Investigation of temporal characteristics of terrestrial water storage changes and its comparison to terrestrial mass changes


Tosiyuki Nakaegawa, Meteorological Research Institute, 1–1 Nagamine, Tsukuba, Ibaraki, 305–0052, Japan.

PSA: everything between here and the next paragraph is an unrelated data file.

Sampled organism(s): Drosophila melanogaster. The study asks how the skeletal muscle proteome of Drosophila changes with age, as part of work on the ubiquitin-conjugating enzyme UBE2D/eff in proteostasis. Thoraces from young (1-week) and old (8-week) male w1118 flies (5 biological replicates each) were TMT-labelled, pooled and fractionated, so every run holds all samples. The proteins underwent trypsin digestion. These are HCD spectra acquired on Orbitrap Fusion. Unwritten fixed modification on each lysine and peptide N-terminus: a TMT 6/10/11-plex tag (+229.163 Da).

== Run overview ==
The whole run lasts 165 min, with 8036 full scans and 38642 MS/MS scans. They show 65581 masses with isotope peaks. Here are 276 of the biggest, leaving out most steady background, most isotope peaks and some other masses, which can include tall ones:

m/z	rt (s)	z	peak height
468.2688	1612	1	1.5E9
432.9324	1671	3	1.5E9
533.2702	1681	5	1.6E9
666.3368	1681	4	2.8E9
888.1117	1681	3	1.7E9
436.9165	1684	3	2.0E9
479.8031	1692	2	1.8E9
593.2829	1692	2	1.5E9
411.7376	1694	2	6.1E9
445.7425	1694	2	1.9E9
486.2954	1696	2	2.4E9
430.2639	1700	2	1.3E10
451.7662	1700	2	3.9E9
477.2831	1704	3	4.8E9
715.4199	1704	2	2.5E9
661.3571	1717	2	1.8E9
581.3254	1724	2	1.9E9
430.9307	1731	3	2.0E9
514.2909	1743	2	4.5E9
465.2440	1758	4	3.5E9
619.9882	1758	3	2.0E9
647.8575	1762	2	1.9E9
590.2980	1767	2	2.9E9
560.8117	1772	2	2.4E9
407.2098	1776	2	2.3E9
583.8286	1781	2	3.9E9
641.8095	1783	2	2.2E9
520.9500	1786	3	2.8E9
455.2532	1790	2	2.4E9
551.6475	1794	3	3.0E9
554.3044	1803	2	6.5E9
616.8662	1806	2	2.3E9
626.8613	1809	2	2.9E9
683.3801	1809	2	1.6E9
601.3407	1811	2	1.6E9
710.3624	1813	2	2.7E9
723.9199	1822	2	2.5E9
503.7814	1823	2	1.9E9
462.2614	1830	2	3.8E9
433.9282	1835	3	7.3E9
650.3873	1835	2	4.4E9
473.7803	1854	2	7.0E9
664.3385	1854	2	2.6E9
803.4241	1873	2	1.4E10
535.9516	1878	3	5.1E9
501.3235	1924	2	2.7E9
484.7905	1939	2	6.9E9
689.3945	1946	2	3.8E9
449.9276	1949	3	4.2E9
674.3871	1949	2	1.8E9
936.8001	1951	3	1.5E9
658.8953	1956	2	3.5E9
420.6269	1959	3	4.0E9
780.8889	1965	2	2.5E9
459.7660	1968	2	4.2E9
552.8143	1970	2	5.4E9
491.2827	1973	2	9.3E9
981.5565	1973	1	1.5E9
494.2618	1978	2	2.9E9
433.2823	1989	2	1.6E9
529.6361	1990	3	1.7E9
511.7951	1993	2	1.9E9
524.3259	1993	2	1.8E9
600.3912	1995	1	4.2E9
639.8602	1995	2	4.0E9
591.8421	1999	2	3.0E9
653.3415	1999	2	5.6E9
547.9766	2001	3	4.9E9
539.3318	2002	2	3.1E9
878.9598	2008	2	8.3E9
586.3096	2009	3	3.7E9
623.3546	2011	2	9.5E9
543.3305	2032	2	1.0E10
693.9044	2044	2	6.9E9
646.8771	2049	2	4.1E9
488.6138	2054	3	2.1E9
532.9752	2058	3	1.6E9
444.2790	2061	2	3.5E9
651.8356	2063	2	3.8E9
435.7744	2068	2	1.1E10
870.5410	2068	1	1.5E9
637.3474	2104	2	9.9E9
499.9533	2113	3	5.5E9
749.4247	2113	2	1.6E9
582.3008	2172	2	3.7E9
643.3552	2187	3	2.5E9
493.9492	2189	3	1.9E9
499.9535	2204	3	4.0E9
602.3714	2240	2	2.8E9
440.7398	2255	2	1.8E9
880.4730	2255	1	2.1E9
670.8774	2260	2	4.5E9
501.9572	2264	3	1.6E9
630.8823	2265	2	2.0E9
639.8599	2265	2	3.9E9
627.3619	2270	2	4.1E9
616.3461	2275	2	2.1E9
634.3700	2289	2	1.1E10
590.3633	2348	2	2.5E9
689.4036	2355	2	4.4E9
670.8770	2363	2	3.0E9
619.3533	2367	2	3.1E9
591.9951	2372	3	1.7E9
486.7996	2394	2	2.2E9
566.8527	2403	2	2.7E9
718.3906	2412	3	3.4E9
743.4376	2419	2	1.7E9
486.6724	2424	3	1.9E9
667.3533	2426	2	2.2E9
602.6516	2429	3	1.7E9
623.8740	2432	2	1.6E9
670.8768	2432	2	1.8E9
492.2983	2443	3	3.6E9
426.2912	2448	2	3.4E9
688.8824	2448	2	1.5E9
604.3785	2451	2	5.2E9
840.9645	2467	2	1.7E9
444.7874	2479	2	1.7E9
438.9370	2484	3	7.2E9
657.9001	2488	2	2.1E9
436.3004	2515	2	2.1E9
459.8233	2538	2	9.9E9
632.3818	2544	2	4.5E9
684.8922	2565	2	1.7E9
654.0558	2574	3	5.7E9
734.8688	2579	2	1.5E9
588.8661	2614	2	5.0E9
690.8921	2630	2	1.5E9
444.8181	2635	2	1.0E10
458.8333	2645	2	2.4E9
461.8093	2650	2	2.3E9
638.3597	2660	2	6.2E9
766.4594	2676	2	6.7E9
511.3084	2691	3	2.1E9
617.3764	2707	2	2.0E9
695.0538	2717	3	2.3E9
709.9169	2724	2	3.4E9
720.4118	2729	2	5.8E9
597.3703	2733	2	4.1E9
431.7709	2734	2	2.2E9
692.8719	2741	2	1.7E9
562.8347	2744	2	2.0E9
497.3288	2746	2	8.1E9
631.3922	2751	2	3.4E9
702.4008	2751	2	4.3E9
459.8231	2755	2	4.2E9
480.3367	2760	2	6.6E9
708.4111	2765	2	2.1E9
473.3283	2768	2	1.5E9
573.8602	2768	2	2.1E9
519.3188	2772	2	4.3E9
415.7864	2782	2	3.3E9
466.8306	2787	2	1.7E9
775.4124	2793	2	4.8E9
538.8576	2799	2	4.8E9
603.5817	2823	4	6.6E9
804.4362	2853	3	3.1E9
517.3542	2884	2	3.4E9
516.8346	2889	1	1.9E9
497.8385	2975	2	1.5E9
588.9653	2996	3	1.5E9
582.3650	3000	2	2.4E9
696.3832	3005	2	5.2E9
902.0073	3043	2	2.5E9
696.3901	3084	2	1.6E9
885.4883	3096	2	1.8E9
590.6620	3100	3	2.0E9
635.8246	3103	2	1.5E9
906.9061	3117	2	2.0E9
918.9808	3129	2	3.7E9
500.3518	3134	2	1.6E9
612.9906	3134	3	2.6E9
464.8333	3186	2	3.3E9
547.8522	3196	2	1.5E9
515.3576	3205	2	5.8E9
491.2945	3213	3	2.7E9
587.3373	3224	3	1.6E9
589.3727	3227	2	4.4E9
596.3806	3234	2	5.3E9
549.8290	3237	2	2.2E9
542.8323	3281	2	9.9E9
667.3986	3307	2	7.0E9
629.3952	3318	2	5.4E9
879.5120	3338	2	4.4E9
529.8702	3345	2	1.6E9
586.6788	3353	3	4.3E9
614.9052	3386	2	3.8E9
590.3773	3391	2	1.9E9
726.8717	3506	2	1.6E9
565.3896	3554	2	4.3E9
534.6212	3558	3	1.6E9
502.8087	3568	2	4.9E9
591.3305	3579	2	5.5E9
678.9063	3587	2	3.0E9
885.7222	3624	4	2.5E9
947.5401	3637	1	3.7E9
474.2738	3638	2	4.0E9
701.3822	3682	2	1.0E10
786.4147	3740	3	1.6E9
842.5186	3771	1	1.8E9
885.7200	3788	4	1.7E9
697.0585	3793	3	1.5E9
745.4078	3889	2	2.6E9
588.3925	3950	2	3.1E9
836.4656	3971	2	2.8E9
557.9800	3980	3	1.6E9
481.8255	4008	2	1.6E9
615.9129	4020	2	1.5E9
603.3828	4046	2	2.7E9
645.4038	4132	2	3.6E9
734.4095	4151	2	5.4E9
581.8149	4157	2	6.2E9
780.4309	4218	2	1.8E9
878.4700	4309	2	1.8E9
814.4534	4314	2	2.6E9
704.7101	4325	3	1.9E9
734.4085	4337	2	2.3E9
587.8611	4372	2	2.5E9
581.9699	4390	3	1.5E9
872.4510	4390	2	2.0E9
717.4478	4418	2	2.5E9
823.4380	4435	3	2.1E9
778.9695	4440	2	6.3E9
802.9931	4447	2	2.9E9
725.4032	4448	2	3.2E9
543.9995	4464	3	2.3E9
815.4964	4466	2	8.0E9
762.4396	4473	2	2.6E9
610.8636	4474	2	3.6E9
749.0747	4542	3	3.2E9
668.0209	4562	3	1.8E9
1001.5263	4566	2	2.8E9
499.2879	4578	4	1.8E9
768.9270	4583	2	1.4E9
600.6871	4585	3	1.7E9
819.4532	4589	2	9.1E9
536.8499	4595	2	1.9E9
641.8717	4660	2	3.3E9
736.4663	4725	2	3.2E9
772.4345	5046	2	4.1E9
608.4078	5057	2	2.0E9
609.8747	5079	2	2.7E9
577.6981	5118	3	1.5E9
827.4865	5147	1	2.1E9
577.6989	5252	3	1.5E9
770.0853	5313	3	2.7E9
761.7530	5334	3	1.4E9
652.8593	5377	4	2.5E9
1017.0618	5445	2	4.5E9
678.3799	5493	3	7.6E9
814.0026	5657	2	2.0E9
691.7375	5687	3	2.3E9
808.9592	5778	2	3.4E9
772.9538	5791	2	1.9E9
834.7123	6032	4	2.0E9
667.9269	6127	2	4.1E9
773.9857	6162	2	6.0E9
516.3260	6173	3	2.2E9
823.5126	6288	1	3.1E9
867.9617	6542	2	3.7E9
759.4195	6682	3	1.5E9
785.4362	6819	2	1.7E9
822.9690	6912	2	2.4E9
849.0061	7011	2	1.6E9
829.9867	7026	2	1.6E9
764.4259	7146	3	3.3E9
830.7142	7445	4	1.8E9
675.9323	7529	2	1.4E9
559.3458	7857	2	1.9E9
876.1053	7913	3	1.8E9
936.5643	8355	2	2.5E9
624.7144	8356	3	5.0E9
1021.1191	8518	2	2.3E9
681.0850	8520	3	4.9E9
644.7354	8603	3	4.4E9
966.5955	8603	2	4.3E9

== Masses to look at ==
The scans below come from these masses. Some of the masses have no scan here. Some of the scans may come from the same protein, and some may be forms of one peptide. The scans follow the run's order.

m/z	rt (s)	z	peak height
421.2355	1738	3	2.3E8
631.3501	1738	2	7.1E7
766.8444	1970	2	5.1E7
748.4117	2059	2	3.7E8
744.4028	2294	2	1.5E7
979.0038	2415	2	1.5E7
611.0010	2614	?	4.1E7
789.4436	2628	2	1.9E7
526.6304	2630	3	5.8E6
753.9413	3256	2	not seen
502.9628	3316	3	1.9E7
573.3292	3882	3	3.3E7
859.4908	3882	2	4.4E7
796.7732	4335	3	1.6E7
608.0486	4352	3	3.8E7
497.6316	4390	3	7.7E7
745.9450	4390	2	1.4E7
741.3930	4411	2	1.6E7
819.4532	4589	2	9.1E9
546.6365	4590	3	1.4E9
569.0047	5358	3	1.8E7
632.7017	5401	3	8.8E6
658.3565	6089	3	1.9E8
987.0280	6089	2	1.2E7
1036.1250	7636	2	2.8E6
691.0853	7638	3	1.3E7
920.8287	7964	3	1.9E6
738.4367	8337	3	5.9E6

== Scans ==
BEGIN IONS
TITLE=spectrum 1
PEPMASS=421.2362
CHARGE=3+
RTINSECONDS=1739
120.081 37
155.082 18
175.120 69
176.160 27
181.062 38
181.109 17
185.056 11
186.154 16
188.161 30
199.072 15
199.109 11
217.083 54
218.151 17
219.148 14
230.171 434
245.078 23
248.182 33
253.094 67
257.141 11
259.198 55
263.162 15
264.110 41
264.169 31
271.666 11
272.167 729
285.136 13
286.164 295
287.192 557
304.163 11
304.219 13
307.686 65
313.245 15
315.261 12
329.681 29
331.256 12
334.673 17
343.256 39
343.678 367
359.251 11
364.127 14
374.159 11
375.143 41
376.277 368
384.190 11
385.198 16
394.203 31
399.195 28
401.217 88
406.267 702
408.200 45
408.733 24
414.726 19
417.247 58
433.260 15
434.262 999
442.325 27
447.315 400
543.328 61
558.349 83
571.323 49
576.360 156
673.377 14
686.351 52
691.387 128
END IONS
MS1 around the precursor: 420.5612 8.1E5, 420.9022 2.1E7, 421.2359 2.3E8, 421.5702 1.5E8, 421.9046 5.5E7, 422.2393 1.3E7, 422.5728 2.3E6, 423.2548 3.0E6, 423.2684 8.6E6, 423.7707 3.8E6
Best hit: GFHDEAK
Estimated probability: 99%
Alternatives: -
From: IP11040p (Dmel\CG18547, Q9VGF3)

This study investigates the dominant component of terrestrial water storage (TWS) and its contribution ratio at both seasonal and interannual time-scales on a global-scale, using a land-surface hydrological model, and estimates the climatological mean mass changes. The largest annual range of the four components of TWS, namely soil moisture, snowpack, river channel water storage, and shallow groundwater storage, and the range ratio of the largest annual range among the four components to that of TWS at both seasonal and interannual time-scales on a global-scale are investigated using the land-surface hydrological model. Although soil moisture covers most areas as the largest annual range at the monthly time-scale, the three other components show unique geographical distributions. At the interannual time-scale, geographical distribution is basically similar to that of the monthly time-scale except for the replacement of snowpack to soil moisture in high latitudinal regions. These results provide qualitative information about which component is important for a certain region. In addition, mass changes, namely mineral dust and sediment transports as natural phenomena, crude oil, coal, and natural gas, iron, and bauxite mining as anthropogenic phenomena, are estimated. Comparison of the mass changes with the TWS variability show that it takes a long time for the mass changes to become equivalent to the interannual variability of TWS in magnitude in most regions or fields. Detectability of the mass changes by a satellite gravity mission is examined and the mass decreases due to mineral dust and sediment transports and mining are detectable in regions with large signals within 20 years under ideal conditions. These results provide basic but new information about hydrological features of TWS and mass changes. Copyright © 2012 John Wiley & Sons, Ltd.